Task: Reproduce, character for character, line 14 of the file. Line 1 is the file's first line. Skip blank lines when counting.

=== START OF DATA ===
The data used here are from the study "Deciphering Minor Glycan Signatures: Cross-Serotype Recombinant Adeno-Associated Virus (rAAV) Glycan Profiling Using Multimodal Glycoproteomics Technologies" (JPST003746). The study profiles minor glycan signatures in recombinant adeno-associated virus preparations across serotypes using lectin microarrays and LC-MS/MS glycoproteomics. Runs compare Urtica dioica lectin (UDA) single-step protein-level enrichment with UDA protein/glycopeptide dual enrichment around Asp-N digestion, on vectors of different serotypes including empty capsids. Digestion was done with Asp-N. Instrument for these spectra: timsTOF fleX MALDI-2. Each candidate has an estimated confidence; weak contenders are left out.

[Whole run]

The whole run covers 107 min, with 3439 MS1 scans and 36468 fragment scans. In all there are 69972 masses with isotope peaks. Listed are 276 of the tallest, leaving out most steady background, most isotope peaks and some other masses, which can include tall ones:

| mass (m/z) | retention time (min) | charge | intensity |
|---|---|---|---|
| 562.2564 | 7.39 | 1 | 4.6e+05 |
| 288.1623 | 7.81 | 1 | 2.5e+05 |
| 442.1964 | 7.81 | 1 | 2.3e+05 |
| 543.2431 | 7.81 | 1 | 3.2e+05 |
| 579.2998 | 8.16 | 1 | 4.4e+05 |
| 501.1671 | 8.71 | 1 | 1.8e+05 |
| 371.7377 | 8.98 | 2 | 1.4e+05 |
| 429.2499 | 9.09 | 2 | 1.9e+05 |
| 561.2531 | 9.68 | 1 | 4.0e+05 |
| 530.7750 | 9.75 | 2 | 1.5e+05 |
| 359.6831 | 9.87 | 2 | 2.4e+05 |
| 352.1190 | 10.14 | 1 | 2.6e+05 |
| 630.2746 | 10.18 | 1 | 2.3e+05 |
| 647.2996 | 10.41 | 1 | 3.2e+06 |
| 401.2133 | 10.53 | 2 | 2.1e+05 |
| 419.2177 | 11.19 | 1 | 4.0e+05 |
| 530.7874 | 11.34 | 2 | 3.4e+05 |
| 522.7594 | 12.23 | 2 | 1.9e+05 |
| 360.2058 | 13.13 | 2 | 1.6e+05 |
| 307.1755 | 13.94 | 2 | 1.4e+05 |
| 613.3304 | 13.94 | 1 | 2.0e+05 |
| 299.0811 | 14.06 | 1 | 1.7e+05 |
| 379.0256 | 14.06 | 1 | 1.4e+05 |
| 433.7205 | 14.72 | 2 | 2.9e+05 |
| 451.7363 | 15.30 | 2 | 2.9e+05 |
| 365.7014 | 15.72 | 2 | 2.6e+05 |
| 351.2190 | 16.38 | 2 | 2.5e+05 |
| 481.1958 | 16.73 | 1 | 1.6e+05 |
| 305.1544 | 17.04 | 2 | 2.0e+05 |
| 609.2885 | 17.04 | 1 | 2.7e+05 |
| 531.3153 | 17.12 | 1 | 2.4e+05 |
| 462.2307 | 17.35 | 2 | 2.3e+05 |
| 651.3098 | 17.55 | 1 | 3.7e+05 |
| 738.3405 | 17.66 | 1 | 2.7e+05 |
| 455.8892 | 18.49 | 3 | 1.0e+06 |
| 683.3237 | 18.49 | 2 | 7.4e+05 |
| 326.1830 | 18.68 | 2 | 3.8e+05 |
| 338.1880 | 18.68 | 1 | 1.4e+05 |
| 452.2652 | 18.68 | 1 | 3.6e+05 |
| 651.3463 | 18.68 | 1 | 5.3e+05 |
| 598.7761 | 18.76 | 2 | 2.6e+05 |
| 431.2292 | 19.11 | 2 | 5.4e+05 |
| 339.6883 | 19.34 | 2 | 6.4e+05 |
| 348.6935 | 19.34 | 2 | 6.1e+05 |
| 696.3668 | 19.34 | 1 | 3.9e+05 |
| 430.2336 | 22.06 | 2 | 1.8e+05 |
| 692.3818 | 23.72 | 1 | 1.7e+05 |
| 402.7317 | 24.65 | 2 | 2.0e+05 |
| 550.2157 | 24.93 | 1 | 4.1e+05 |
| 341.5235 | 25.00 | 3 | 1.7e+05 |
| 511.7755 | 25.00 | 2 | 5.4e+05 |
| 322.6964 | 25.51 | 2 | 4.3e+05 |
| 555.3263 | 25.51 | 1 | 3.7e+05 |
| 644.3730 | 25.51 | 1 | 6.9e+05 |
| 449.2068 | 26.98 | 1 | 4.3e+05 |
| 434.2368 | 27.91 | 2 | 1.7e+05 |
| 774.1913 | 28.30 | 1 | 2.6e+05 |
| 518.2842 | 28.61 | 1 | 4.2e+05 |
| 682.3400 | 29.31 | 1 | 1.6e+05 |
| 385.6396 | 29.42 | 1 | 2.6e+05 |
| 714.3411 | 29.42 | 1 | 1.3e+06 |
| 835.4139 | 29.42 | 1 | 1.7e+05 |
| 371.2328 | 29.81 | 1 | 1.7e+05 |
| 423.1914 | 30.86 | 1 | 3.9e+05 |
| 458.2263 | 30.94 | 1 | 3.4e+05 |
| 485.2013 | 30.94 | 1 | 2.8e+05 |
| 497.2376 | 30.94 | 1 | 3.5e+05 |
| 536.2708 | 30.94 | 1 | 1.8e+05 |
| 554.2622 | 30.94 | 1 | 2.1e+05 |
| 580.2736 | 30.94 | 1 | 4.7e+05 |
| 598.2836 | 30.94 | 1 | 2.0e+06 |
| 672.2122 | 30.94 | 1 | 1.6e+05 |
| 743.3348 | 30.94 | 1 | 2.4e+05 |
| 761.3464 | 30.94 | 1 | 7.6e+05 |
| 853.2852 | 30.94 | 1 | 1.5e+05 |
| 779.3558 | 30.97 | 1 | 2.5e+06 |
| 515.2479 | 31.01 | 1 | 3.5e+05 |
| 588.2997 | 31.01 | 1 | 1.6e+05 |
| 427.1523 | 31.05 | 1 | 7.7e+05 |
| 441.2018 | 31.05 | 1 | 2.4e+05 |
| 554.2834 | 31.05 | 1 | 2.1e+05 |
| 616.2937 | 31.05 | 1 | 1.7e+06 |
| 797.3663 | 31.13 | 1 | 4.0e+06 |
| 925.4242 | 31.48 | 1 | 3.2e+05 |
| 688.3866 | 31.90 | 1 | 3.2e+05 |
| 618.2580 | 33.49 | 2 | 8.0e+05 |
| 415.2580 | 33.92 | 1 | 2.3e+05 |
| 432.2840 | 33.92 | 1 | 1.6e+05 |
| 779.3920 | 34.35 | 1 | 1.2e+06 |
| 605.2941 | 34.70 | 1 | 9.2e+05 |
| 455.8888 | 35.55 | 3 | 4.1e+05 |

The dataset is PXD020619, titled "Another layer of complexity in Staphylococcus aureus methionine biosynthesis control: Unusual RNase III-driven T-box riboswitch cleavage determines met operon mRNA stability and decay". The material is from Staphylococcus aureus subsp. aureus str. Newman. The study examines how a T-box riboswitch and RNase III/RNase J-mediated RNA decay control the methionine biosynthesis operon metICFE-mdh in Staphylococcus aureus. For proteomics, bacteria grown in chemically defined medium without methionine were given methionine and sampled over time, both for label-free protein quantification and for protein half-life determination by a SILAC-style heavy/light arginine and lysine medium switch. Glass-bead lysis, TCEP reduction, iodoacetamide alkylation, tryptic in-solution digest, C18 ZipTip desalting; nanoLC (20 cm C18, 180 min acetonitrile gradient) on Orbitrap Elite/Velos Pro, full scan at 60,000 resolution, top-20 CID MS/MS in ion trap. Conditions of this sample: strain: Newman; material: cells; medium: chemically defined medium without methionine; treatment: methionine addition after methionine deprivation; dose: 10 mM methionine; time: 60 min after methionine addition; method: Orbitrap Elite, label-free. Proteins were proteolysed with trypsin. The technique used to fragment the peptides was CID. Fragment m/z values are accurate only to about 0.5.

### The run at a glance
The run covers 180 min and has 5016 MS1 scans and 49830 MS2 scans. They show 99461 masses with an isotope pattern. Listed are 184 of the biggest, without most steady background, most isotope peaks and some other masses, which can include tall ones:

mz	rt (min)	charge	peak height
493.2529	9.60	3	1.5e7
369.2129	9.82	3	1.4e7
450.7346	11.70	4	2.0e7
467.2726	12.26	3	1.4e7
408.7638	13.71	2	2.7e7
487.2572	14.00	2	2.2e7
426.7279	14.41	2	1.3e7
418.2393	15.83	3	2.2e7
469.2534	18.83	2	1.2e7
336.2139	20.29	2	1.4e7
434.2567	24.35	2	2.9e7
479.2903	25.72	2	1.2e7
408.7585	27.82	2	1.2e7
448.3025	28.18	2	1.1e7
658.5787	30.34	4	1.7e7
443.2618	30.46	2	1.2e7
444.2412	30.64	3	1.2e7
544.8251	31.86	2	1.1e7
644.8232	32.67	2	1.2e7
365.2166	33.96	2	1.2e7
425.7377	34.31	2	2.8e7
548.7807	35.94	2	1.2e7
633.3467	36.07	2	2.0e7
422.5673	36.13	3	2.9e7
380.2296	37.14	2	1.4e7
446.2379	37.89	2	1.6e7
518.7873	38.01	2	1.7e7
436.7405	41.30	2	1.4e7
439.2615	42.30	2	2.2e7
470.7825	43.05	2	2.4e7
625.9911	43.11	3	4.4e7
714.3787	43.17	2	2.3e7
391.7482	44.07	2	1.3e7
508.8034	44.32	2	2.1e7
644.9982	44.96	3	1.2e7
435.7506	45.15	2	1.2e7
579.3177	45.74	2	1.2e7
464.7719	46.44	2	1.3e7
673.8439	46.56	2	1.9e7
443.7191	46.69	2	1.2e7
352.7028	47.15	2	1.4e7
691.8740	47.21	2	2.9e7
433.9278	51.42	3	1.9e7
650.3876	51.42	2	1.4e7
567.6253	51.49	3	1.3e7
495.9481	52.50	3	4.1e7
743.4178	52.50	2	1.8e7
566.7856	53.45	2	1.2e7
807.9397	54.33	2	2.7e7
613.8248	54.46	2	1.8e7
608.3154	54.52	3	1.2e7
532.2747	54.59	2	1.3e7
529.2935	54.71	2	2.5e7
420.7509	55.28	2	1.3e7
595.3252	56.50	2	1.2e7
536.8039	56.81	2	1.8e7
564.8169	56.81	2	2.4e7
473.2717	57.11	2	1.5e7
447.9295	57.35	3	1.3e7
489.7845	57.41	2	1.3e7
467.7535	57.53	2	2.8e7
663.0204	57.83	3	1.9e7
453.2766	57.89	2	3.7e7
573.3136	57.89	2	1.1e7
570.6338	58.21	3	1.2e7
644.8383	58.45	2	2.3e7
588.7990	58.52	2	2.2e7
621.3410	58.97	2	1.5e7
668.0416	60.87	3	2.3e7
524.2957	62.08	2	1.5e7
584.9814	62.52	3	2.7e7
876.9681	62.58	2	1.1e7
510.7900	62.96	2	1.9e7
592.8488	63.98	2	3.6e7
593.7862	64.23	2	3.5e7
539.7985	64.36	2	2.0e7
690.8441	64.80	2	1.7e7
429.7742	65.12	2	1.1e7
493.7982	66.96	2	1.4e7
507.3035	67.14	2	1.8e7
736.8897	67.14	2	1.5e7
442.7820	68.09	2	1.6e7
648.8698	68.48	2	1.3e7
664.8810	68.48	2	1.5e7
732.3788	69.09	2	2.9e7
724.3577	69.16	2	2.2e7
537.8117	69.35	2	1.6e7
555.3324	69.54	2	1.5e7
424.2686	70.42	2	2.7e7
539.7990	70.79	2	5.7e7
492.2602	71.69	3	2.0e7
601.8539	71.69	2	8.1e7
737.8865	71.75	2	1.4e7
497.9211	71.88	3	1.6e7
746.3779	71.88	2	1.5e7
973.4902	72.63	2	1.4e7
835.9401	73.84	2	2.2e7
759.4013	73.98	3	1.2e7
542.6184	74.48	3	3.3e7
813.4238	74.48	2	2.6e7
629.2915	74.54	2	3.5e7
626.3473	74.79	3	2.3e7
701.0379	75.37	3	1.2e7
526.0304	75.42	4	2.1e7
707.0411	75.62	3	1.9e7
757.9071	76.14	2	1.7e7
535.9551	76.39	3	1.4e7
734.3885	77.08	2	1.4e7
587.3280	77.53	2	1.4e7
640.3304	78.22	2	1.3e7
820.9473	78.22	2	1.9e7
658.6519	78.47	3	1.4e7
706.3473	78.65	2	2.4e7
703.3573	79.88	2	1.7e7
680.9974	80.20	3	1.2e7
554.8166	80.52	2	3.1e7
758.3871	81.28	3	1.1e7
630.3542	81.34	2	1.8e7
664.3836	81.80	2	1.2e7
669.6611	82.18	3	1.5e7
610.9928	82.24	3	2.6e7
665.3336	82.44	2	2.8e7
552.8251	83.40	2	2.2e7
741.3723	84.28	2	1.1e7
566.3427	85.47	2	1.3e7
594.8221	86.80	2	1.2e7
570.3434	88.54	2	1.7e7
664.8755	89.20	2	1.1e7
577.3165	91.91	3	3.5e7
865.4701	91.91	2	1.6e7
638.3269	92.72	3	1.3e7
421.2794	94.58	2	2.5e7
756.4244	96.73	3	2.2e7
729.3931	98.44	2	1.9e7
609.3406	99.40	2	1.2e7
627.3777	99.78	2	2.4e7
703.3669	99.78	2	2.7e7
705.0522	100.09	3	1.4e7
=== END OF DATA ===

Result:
| 561.2531 | 9.68 | 1 | 4.0e+05 |